Janey’s View of Leadership

“Follow me Janey, everyone link hands and follow me now” my big sister would shout really loudly, she was bigger than me and the boss of us all, even my three wee pals who weren’t her siblings joined in, but we had wandered too far from home and she had appeared with an angry face and a determined look on her chubby cheeks.

She was nine years old wearing a hand made chunky cardigan with wooden buttons that was hewed from wool so strong and tight it could have resisted machine gun fire had we happened to ever stroll onto a battle field near inner city Glasgow. Her blunt haircut topped with a fiery red Alice band and stumpy purposeful legs displayed to us she was indeed the leader of the rag taggle band of kids she was dragging through the summer heat to the safety of our home. We had gotten lost on our own and it was down to my sister Ann to find us and bring every child back to safety. She could negotiate busy roads, angry dogs and curious wandering drunk men with the leadership skills of General Patton, despite being only a child her goal was our safety, her aim was safe passage and she was used to it, being a big sister.

Years later I owned a bar and was in charge of 5 full time staff, despite being only in my early 20s and was faced regularly with really drunk or really drugged or really violent customers in my East End pub, I realised that leadership was the most important thing to get us safely through a rough night. The police didn’t come to pubs like ours and we generally didn’t call them either.

It took tone of voice, calmness, cleverness and verbal jousting to talk a knife wielding nutter to stop attacking his wife. Sometimes in the middle of a fray I would wish my big sister in her red Alice band and chunky cardigan was there to help, but then I realised her nine year old leadership qualities stayed with me, just link hands, trust each other and all go in the same direction and things will work out fine.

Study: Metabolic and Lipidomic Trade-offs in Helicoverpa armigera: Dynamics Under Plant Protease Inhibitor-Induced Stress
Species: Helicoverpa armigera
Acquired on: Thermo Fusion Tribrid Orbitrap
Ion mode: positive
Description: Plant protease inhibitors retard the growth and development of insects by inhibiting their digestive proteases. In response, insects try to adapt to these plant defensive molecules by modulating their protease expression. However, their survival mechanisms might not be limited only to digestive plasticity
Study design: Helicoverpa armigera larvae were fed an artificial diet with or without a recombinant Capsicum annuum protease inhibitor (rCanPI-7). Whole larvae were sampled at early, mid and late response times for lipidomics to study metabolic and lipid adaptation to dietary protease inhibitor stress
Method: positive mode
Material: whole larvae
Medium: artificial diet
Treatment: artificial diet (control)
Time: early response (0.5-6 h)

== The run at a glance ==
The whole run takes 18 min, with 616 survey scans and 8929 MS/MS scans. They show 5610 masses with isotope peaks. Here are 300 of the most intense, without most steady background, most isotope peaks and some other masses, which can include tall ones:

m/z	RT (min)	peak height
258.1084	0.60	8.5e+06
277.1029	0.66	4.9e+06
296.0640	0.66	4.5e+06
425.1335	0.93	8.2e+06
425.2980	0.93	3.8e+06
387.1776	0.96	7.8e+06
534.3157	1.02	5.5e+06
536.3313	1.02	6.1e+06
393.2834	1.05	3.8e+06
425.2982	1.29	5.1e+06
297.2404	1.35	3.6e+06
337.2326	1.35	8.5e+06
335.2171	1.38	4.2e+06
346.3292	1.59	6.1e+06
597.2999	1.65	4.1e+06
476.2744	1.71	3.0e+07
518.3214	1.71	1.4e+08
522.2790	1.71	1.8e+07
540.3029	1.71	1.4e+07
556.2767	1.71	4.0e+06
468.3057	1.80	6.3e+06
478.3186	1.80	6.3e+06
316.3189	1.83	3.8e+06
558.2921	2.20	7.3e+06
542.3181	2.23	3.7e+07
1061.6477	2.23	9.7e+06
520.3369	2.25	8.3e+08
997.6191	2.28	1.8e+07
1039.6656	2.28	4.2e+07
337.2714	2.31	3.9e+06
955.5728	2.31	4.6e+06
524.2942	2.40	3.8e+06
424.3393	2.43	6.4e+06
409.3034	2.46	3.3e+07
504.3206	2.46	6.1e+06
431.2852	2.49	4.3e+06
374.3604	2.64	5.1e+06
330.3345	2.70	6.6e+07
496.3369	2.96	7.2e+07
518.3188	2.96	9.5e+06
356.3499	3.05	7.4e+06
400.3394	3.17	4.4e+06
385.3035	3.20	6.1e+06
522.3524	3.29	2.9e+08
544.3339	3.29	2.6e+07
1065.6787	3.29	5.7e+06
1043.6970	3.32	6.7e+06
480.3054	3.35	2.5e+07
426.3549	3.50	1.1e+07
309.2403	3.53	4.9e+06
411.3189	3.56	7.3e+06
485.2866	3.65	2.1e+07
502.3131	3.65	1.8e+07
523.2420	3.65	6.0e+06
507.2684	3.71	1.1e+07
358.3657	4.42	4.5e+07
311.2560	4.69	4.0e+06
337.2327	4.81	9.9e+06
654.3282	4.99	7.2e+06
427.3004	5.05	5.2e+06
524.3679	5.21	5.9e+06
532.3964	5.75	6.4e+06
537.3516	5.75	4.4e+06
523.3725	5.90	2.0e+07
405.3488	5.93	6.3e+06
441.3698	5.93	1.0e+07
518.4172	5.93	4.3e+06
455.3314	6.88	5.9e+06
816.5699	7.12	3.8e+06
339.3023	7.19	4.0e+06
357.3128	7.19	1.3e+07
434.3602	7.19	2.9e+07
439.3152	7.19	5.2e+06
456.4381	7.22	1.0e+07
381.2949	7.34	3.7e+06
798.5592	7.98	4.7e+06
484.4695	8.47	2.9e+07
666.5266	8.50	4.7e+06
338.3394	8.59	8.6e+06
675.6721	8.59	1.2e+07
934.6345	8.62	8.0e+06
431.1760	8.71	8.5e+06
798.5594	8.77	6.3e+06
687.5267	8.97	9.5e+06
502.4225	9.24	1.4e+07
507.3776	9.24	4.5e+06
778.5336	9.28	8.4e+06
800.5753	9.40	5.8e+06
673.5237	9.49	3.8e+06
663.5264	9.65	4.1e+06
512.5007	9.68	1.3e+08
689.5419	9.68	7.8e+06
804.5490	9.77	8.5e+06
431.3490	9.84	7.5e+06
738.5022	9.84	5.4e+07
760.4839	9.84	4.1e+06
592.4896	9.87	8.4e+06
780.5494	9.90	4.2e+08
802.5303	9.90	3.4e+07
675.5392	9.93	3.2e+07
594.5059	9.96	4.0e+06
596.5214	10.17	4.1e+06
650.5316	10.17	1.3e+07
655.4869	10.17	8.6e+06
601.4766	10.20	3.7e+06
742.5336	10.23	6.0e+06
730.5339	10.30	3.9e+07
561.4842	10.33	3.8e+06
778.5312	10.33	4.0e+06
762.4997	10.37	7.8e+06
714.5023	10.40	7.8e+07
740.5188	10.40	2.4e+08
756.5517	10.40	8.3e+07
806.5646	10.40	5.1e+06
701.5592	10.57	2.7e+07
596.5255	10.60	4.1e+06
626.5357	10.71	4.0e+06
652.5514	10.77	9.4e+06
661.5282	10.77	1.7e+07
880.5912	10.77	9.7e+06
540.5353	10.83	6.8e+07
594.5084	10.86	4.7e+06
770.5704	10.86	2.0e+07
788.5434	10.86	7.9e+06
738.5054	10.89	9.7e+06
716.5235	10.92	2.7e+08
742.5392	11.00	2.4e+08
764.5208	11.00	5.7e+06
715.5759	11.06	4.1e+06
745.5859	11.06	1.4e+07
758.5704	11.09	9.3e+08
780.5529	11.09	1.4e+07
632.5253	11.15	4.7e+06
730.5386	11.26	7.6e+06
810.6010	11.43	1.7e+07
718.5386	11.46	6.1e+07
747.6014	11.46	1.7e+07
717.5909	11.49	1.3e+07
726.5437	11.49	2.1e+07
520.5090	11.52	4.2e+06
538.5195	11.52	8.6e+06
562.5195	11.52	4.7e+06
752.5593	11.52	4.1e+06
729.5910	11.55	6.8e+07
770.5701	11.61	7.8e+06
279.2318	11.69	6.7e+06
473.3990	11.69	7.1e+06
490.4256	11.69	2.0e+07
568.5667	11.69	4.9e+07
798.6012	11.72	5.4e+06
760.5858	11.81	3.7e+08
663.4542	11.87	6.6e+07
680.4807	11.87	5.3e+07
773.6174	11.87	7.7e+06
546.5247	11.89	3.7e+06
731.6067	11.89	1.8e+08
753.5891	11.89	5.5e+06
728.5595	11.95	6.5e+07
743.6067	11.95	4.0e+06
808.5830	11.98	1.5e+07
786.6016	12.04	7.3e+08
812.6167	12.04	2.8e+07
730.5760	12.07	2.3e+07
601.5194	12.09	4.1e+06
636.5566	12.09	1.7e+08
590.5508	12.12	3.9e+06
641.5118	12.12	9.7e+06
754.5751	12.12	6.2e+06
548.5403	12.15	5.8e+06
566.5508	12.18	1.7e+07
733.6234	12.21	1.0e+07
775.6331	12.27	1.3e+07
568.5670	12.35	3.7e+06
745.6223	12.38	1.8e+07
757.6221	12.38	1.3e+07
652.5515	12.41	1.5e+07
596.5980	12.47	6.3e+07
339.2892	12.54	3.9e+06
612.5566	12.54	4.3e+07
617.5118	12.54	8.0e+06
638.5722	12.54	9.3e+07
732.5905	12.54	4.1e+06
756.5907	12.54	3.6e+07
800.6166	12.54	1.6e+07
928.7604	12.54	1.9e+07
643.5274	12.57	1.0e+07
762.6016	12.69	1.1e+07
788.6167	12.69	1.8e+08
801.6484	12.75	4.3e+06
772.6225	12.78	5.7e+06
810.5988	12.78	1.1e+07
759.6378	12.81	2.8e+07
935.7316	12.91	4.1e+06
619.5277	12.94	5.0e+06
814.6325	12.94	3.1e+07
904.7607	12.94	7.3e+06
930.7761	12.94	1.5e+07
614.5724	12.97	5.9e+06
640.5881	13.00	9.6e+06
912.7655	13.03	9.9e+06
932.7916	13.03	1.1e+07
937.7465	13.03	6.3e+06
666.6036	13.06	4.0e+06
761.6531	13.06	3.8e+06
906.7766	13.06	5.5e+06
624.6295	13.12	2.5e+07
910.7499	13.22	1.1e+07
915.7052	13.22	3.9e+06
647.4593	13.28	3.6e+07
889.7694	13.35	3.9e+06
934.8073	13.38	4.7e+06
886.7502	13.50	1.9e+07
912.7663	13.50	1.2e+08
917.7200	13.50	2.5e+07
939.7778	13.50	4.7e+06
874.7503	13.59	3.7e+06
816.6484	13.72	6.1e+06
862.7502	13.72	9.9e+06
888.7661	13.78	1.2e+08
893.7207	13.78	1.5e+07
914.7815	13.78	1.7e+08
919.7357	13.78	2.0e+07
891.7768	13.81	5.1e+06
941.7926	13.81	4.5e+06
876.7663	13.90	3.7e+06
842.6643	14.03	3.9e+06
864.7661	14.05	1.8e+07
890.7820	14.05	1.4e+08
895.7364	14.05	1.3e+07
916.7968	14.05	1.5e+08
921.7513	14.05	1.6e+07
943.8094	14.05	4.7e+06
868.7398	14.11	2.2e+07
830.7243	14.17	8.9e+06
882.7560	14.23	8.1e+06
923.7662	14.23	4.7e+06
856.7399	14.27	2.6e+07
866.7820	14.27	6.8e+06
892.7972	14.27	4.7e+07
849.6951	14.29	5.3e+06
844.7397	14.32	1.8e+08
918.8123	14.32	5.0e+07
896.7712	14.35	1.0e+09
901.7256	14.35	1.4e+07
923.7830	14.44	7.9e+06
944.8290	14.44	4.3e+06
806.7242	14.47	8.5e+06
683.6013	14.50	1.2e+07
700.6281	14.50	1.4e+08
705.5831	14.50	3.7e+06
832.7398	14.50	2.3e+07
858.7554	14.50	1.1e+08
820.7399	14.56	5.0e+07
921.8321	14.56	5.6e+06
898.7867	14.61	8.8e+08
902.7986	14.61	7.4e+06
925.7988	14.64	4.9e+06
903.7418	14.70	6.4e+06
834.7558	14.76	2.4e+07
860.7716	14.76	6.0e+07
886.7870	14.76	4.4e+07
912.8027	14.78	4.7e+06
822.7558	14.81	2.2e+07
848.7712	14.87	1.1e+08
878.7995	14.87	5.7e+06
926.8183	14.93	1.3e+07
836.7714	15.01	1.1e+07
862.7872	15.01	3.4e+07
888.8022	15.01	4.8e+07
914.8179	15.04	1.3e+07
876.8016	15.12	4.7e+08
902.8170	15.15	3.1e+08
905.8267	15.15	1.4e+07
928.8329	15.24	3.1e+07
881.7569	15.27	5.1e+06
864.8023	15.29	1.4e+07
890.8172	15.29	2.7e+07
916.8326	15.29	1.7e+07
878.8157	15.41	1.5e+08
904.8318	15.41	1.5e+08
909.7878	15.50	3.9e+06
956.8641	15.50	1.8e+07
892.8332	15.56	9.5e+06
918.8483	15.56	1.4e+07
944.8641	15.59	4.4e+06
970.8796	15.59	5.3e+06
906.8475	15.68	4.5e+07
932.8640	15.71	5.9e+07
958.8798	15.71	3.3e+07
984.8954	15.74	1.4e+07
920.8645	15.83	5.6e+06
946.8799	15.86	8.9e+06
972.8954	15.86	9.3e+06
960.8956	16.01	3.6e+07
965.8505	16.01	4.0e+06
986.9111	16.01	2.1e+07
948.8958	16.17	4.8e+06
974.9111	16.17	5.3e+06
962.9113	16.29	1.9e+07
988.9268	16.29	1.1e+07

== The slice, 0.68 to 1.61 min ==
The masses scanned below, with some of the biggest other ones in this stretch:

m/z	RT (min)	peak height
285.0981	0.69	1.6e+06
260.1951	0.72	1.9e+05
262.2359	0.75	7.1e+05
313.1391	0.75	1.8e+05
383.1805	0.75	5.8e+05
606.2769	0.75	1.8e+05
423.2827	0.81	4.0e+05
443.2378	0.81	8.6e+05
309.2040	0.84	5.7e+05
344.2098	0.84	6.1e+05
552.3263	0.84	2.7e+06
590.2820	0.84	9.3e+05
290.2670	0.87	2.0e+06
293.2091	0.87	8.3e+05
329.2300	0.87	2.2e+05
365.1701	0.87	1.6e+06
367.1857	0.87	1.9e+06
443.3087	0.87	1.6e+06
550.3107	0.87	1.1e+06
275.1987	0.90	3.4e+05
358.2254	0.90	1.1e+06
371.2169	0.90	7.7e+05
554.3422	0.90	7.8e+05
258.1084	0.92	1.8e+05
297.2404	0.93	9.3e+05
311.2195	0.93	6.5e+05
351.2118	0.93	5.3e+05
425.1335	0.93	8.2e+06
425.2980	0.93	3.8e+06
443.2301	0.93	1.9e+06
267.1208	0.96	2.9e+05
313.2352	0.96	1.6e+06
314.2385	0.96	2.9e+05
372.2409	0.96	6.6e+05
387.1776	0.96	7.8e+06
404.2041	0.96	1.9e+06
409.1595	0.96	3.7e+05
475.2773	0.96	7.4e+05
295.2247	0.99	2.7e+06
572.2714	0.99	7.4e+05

I escaped that pub hell wound-free and went onto become a stand up comic and the leadership skills are exactly the same. On a rough rowdy crowd, just use even tone of voice, get them to trust you, get them to metaphorically link hands and psychologically go in the same direction and things always work out fine.

My big sister taught me more than any leadership workshop, she showed by example that a good leader walks with you and faces the same risks you face, they don’t have an advantage, they have a shared experience that they can guide you with but ultimately they will cross busy roads with you and make sure you get there safely.

We are delighted to welcome Janey Godley as a columnist in the3rdi magazine. If you haven’t come across Janey before she is loud, opinionated and very funny! Her monthly column will bring a sideways look at the issues we cover here and it is sure to provoke comment and debate!

ABOUT JANEY
Multi-award-winning Scottish comedienne, playwright, award-winning blogger, best-selling author and former Scotsman newspaper columnist Janey Godley has performed her comedy shows and one-woman play around the world, including off-Broadway in New York. She is a regular on BBC Radio 4’s Just a Minute.

In 2006, Janey was nominated and was close runner-up for the annual Scotswoman of the Year title as ‘the most inspirational woman in Scotland‘. At the New Zealand International Comedy Festival, she won the Spirit of The Festival Award.

A regular 5-star performer at the Edinburgh Fringe, in 2008 she won the Fringe Report Award as ‘Best Performer‘ and two Nivea Funny Women Fringe Awards – as ‘Best Stand-Up‘ and, overall, for ‘Best Show‘ as “one of the most prolific and extraordinary stand-up comedians working in the UK”. In 2008, she also won Edinburgh’s WAG of the Year Award as ‘Best After Dinner Speaker‘, was nominated as ‘Best International Guest‘ in the 2008 New Zealand Comedy Guild Awards and was voted No 3 by readers in London listing magazine Time Out’s list of Top Ten Comedians.

In 2009, her new Edinburgh Fringe show Godley’s World received three 5-star reviews.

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